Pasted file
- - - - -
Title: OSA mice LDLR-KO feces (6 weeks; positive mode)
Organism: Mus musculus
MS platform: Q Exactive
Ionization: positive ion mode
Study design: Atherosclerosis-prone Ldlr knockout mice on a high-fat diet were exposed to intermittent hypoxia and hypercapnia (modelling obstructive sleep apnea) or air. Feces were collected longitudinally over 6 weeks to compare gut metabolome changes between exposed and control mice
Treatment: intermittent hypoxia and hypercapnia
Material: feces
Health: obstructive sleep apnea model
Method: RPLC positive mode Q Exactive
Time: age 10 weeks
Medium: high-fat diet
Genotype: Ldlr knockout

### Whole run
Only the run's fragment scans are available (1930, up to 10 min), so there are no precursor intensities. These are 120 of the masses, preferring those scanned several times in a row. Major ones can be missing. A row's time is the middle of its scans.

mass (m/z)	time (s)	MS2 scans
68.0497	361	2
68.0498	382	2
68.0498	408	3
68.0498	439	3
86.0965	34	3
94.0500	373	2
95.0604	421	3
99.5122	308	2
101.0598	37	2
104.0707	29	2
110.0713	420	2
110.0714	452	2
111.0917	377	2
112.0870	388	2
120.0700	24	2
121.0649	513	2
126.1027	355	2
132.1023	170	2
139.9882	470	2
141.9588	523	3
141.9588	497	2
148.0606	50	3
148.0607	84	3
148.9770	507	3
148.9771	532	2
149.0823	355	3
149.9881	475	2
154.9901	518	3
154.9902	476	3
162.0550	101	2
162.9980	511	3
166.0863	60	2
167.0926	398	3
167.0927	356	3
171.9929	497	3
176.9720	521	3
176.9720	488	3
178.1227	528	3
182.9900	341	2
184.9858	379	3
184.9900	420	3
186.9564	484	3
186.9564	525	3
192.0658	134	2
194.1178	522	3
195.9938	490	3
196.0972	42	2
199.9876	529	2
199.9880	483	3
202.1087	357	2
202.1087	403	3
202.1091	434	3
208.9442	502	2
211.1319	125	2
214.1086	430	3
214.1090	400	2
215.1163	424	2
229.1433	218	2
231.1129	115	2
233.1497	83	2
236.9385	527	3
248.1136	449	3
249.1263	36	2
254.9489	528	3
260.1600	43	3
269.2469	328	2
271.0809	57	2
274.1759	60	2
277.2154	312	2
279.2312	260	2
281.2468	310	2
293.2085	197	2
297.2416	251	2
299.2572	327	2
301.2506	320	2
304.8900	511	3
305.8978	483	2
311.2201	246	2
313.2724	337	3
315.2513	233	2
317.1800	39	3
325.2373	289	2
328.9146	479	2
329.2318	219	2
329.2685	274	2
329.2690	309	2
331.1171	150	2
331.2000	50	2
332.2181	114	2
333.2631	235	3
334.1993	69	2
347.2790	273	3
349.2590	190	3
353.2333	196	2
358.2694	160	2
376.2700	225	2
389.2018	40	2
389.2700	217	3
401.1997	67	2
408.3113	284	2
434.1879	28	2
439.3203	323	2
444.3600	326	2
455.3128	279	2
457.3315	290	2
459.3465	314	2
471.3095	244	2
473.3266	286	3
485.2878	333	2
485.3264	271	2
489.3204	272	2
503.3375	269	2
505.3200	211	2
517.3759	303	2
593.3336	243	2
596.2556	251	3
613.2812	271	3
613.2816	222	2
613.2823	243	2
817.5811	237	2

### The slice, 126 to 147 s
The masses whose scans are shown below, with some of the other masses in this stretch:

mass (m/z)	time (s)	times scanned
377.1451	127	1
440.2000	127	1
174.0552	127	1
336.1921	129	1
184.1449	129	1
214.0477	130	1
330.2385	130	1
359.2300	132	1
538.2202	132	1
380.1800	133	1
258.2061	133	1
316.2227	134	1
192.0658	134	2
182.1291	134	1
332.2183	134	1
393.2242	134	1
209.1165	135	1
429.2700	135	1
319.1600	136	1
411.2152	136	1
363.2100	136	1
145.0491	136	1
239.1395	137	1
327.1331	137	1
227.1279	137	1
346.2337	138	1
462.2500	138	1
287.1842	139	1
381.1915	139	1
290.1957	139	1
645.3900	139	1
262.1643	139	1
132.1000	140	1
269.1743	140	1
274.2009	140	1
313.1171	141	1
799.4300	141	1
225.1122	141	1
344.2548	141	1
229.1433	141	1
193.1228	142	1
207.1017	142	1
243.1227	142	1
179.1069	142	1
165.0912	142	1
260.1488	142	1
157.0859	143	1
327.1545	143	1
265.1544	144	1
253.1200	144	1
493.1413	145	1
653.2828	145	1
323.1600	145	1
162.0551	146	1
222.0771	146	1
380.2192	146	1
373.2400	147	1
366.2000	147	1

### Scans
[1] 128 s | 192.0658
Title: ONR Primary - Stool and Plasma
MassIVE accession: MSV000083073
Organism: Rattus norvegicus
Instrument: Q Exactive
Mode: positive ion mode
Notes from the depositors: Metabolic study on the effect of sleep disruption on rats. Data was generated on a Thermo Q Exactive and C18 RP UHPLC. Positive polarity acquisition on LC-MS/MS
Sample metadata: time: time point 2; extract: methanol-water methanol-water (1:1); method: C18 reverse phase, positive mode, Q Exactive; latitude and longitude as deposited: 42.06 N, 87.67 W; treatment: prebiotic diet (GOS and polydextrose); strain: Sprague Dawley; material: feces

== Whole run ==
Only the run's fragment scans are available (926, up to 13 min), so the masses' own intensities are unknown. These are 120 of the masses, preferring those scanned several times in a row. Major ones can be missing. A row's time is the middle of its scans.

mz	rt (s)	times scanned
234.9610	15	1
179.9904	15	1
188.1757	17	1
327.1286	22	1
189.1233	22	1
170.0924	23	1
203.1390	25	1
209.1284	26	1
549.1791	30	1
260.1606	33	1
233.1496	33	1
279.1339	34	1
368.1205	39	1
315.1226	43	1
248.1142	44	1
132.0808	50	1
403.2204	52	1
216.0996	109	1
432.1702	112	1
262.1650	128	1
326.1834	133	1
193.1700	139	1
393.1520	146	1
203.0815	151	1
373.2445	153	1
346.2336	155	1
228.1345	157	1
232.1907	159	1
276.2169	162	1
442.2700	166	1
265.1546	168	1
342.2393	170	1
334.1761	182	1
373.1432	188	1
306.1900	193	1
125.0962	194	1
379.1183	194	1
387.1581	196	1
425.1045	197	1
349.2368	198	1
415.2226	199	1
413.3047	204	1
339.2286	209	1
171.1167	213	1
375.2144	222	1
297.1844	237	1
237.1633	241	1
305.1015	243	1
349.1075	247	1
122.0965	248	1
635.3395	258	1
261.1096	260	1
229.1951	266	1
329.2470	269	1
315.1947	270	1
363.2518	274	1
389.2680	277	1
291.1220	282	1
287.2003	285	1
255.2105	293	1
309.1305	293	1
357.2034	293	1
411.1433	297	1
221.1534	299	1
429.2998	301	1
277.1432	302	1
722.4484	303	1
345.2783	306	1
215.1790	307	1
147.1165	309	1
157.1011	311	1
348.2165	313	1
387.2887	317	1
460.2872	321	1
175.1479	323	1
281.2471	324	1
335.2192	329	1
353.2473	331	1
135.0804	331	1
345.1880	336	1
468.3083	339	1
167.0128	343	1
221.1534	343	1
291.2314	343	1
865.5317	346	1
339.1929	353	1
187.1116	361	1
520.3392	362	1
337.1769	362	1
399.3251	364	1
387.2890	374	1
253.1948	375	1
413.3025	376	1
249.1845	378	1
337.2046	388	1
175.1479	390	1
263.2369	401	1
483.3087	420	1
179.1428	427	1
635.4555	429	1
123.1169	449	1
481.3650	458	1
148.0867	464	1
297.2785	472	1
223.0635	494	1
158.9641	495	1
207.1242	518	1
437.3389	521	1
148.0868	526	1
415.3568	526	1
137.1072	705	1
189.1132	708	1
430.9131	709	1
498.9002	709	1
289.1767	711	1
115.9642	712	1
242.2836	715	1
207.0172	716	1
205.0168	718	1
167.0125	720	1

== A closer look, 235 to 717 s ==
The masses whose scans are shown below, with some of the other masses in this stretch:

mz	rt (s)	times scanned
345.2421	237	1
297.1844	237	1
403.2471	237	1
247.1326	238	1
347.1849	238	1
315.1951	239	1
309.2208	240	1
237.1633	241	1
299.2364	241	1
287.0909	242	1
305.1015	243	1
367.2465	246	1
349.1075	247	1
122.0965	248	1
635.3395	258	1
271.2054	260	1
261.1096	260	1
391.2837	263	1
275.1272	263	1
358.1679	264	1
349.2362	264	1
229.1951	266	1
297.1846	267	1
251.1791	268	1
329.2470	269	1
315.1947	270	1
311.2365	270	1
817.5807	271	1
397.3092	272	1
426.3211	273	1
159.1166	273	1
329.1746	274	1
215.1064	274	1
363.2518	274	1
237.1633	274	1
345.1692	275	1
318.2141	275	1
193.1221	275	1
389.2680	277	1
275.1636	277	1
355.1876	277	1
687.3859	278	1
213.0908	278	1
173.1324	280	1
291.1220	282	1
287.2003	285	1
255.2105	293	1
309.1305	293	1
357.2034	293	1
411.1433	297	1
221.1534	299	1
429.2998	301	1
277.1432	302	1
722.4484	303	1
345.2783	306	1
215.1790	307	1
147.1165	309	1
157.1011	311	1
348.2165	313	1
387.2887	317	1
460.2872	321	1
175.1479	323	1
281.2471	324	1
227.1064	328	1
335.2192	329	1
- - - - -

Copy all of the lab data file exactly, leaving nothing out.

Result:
Title: OSA mice LDLR-KO feces (6 weeks; positive mode)
Organism: Mus musculus
MS platform: Q Exactive
Ionization: positive ion mode
Study design: Atherosclerosis-prone Ldlr knockout mice on a high-fat diet were exposed to intermittent hypoxia and hypercapnia (modelling obstructive sleep apnea) or air. Feces were collected longitudinally over 6 weeks to compare gut metabolome changes between exposed and control mice
Treatment: intermittent hypoxia and hypercapnia
Material: feces
Health: obstructive sleep apnea model
Method: RPLC positive mode Q Exactive
Time: age 10 weeks
Medium: high-fat diet
Genotype: Ldlr knockout

### Whole run
Only the run's fragment scans are available (1930, up to 10 min), so there are no precursor intensities. These are 120 of the masses, preferring those scanned several times in a row. Major ones can be missing. A row's time is the middle of its scans.

mass (m/z)	time (s)	MS2 scans
68.0497	361	2
68.0498	382	2
68.0498	408	3
68.0498	439	3
86.0965	34	3
94.0500	373	2
95.0604	421	3
99.5122	308	2
101.0598	37	2
104.0707	29	2
110.0713	420	2
110.0714	452	2
111.0917	377	2
112.0870	388	2
120.0700	24	2
121.0649	513	2
126.1027	355	2
132.1023	170	2
139.9882	470	2
141.9588	523	3
141.9588	497	2
148.0606	50	3
148.0607	84	3
148.9770	507	3
148.9771	532	2
149.0823	355	3
149.9881	475	2
154.9901	518	3
154.9902	476	3
162.0550	101	2
162.9980	511	3
166.0863	60	2
167.0926	398	3
167.0927	356	3
171.9929	497	3
176.9720	521	3
176.9720	488	3
178.1227	528	3
182.9900	341	2
184.9858	379	3
184.9900	420	3
186.9564	484	3
186.9564	525	3
192.0658	134	2
194.1178	522	3
195.9938	490	3
196.0972	42	2
199.9876	529	2
199.9880	483	3
202.1087	357	2
202.1087	403	3
202.1091	434	3
208.9442	502	2
211.1319	125	2
214.1086	430	3
214.1090	400	2
215.1163	424	2
229.1433	218	2
231.1129	115	2
233.1497	83	2
236.9385	527	3
248.1136	449	3
249.1263	36	2
254.9489	528	3
260.1600	43	3
269.2469	328	2
271.0809	57	2
274.1759	60	2
277.2154	312	2
279.2312	260	2
281.2468	310	2
293.2085	197	2
297.2416	251	2
299.2572	327	2
301.2506	320	2
304.8900	511	3
305.8978	483	2
311.2201	246	2
313.2724	337	3
315.2513	233	2
317.1800	39	3
325.2373	289	2
328.9146	479	2
329.2318	219	2
329.2685	274	2
329.2690	309	2
331.1171	150	2
331.2000	50	2
332.2181	114	2
333.2631	235	3
334.1993	69	2
347.2790	273	3
349.2590	190	3
353.2333	196	2
358.2694	160	2
376.2700	225	2
389.2018	40	2
389.2700	217	3
401.1997	67	2
408.3113	284	2
434.1879	28	2
439.3203	323	2
444.3600	326	2
455.3128	279	2
457.3315	290	2
459.3465	314	2
471.3095	244	2
473.3266	286	3
485.2878	333	2
485.3264	271	2
489.3204	272	2
503.3375	269	2
505.3200	211	2
517.3759	303	2
593.3336	243	2
596.2556	251	3
613.2812	271	3
613.2816	222	2
613.2823	243	2
817.5811	237	2

### The slice, 126 to 147 s
The masses whose scans are shown below, with some of the other masses in this stretch:

mass (m/z)	time (s)	times scanned
377.1451	127	1
440.2000	127	1
174.0552	127	1
336.1921	129	1
184.1449	129	1
214.0477	130	1
330.2385	130	1
359.2300	132	1
538.2202	132	1
380.1800	133	1
258.2061	133	1
316.2227	134	1
192.0658	134	2
182.1291	134	1
332.2183	134	1
393.2242	134	1
209.1165	135	1
429.2700	135	1
319.1600	136	1
411.2152	136	1
363.2100	136	1
145.0491	136	1
239.1395	137	1
327.1331	137	1
227.1279	137	1
346.2337	138	1
462.2500	138	1
287.1842	139	1
381.1915	139	1
290.1957	139	1
645.3900	139	1
262.1643	139	1
132.1000	140	1
269.1743	140	1
274.2009	140	1
313.1171	141	1
799.4300	141	1
225.1122	141	1
344.2548	141	1
229.1433	141	1
193.1228	142	1
207.1017	142	1
243.1227	142	1
179.1069	142	1
165.0912	142	1
260.1488	142	1
157.0859	143	1
327.1545	143	1
265.1544	144	1
253.1200	144	1
493.1413	145	1
653.2828	145	1
323.1600	145	1
162.0551	146	1
222.0771	146	1
380.2192	146	1
373.2400	147	1
366.2000	147	1

### Scans
[1] 128 s | 192.0658
Title: ONR Primary - Stool and Plasma
MassIVE accession: MSV000083073
Organism: Rattus norvegicus
Instrument: Q Exactive
Mode: positive ion mode
Notes from the depositors: Metabolic study on the effect of sleep disruption on rats. Data was generated on a Thermo Q Exactive and C18 RP UHPLC. Positive polarity acquisition on LC-MS/MS
Sample metadata: time: time point 2; extract: methanol-water methanol-water (1:1); method: C18 reverse phase, positive mode, Q Exactive; latitude and longitude as deposited: 42.06 N, 87.67 W; treatment: prebiotic diet (GOS and polydextrose); strain: Sprague Dawley; material: feces

== Whole run ==
Only the run's fragment scans are available (926, up to 13 min), so the masses' own intensities are unknown. These are 120 of the masses, preferring those scanned several times in a row. Major ones can be missing. A row's time is the middle of its scans.

mz	rt (s)	times scanned
234.9610	15	1
179.9904	15	1
188.1757	17	1
327.1286	22	1
189.1233	22	1
170.0924	23	1
203.1390	25	1
209.1284	26	1
549.1791	30	1
260.1606	33	1
233.1496	33	1
279.1339	34	1
368.1205	39	1
315.1226	43	1
248.1142	44	1
132.0808	50	1
403.2204	52	1
216.0996	109	1
432.1702	112	1
262.1650	128	1
326.1834	133	1
193.1700	139	1
393.1520	146	1
203.0815	151	1
373.2445	153	1
346.2336	155	1
228.1345	157	1
232.1907	159	1
276.2169	162	1
442.2700	166	1
265.1546	168	1
342.2393	170	1
334.1761	182	1
373.1432	188	1
306.1900	193	1
125.0962	194	1
379.1183	194	1
387.1581	196	1
425.1045	197	1
349.2368	198	1
415.2226	199	1
413.3047	204	1
339.2286	209	1
171.1167	213	1
375.2144	222	1
297.1844	237	1
237.1633	241	1
305.1015	243	1
349.1075	247	1
122.0965	248	1
635.3395	258	1
261.1096	260	1
229.1951	266	1
329.2470	269	1
315.1947	270	1
363.2518	274	1
389.2680	277	1
291.1220	282	1
287.2003	285	1
255.2105	293	1
309.1305	293	1
357.2034	293	1
411.1433	297	1
221.1534	299	1
429.2998	301	1
277.1432	302	1
722.4484	303	1
345.2783	306	1
215.1790	307	1
147.1165	309	1
157.1011	311	1
348.2165	313	1
387.2887	317	1
460.2872	321	1
175.1479	323	1
281.2471	324	1
335.2192	329	1
353.2473	331	1
135.0804	331	1
345.1880	336	1
468.3083	339	1
167.0128	343	1
221.1534	343	1
291.2314	343	1
865.5317	346	1
339.1929	353	1
187.1116	361	1
520.3392	362	1
337.1769	362	1
399.3251	364	1
387.2890	374	1
253.1948	375	1
413.3025	376	1
249.1845	378	1
337.2046	388	1
175.1479	390	1
263.2369	401	1
483.3087	420	1
179.1428	427	1
635.4555	429	1
123.1169	449	1
481.3650	458	1
148.0867	464	1
297.2785	472	1
223.0635	494	1
158.9641	495	1
207.1242	518	1
437.3389	521	1
148.0868	526	1
415.3568	526	1
137.1072	705	1
189.1132	708	1
430.9131	709	1
498.9002	709	1
289.1767	711	1
115.9642	712	1
242.2836	715	1
207.0172	716	1
205.0168	718	1
167.0125	720	1

== A closer look, 235 to 717 s ==
The masses whose scans are shown below, with some of the other masses in this stretch:

mz	rt (s)	times scanned
345.2421	237	1
297.1844	237	1
403.2471	237	1
247.1326	238	1
347.1849	238	1
315.1951	239	1
309.2208	240	1
237.1633	241	1
299.2364	241	1
287.0909	242	1
305.1015	243	1
367.2465	246	1
349.1075	247	1
122.0965	248	1
635.3395	258	1
271.2054	260	1
261.1096	260	1
391.2837	263	1
275.1272	263	1
358.1679	264	1
349.2362	264	1
229.1951	266	1
297.1846	267	1
251.1791	268	1
329.2470	269	1
315.1947	270	1
311.2365	270	1
817.5807	271	1
397.3092	272	1
426.3211	273	1
159.1166	273	1
329.1746	274	1
215.1064	274	1
363.2518	274	1
237.1633	274	1
345.1692	275	1
318.2141	275	1
193.1221	275	1
389.2680	277	1
275.1636	277	1
355.1876	277	1
687.3859	278	1
213.0908	278	1
173.1324	280	1
291.1220	282	1
287.2003	285	1
255.2105	293	1
309.1305	293	1
357.2034	293	1
411.1433	297	1
221.1534	299	1
429.2998	301	1
277.1432	302	1
722.4484	303	1
345.2783	306	1
215.1790	307	1
147.1165	309	1
157.1011	311	1
348.2165	313	1
387.2887	317	1
460.2872	321	1
175.1479	323	1
281.2471	324	1
227.1064	328	1
335.2192	329	1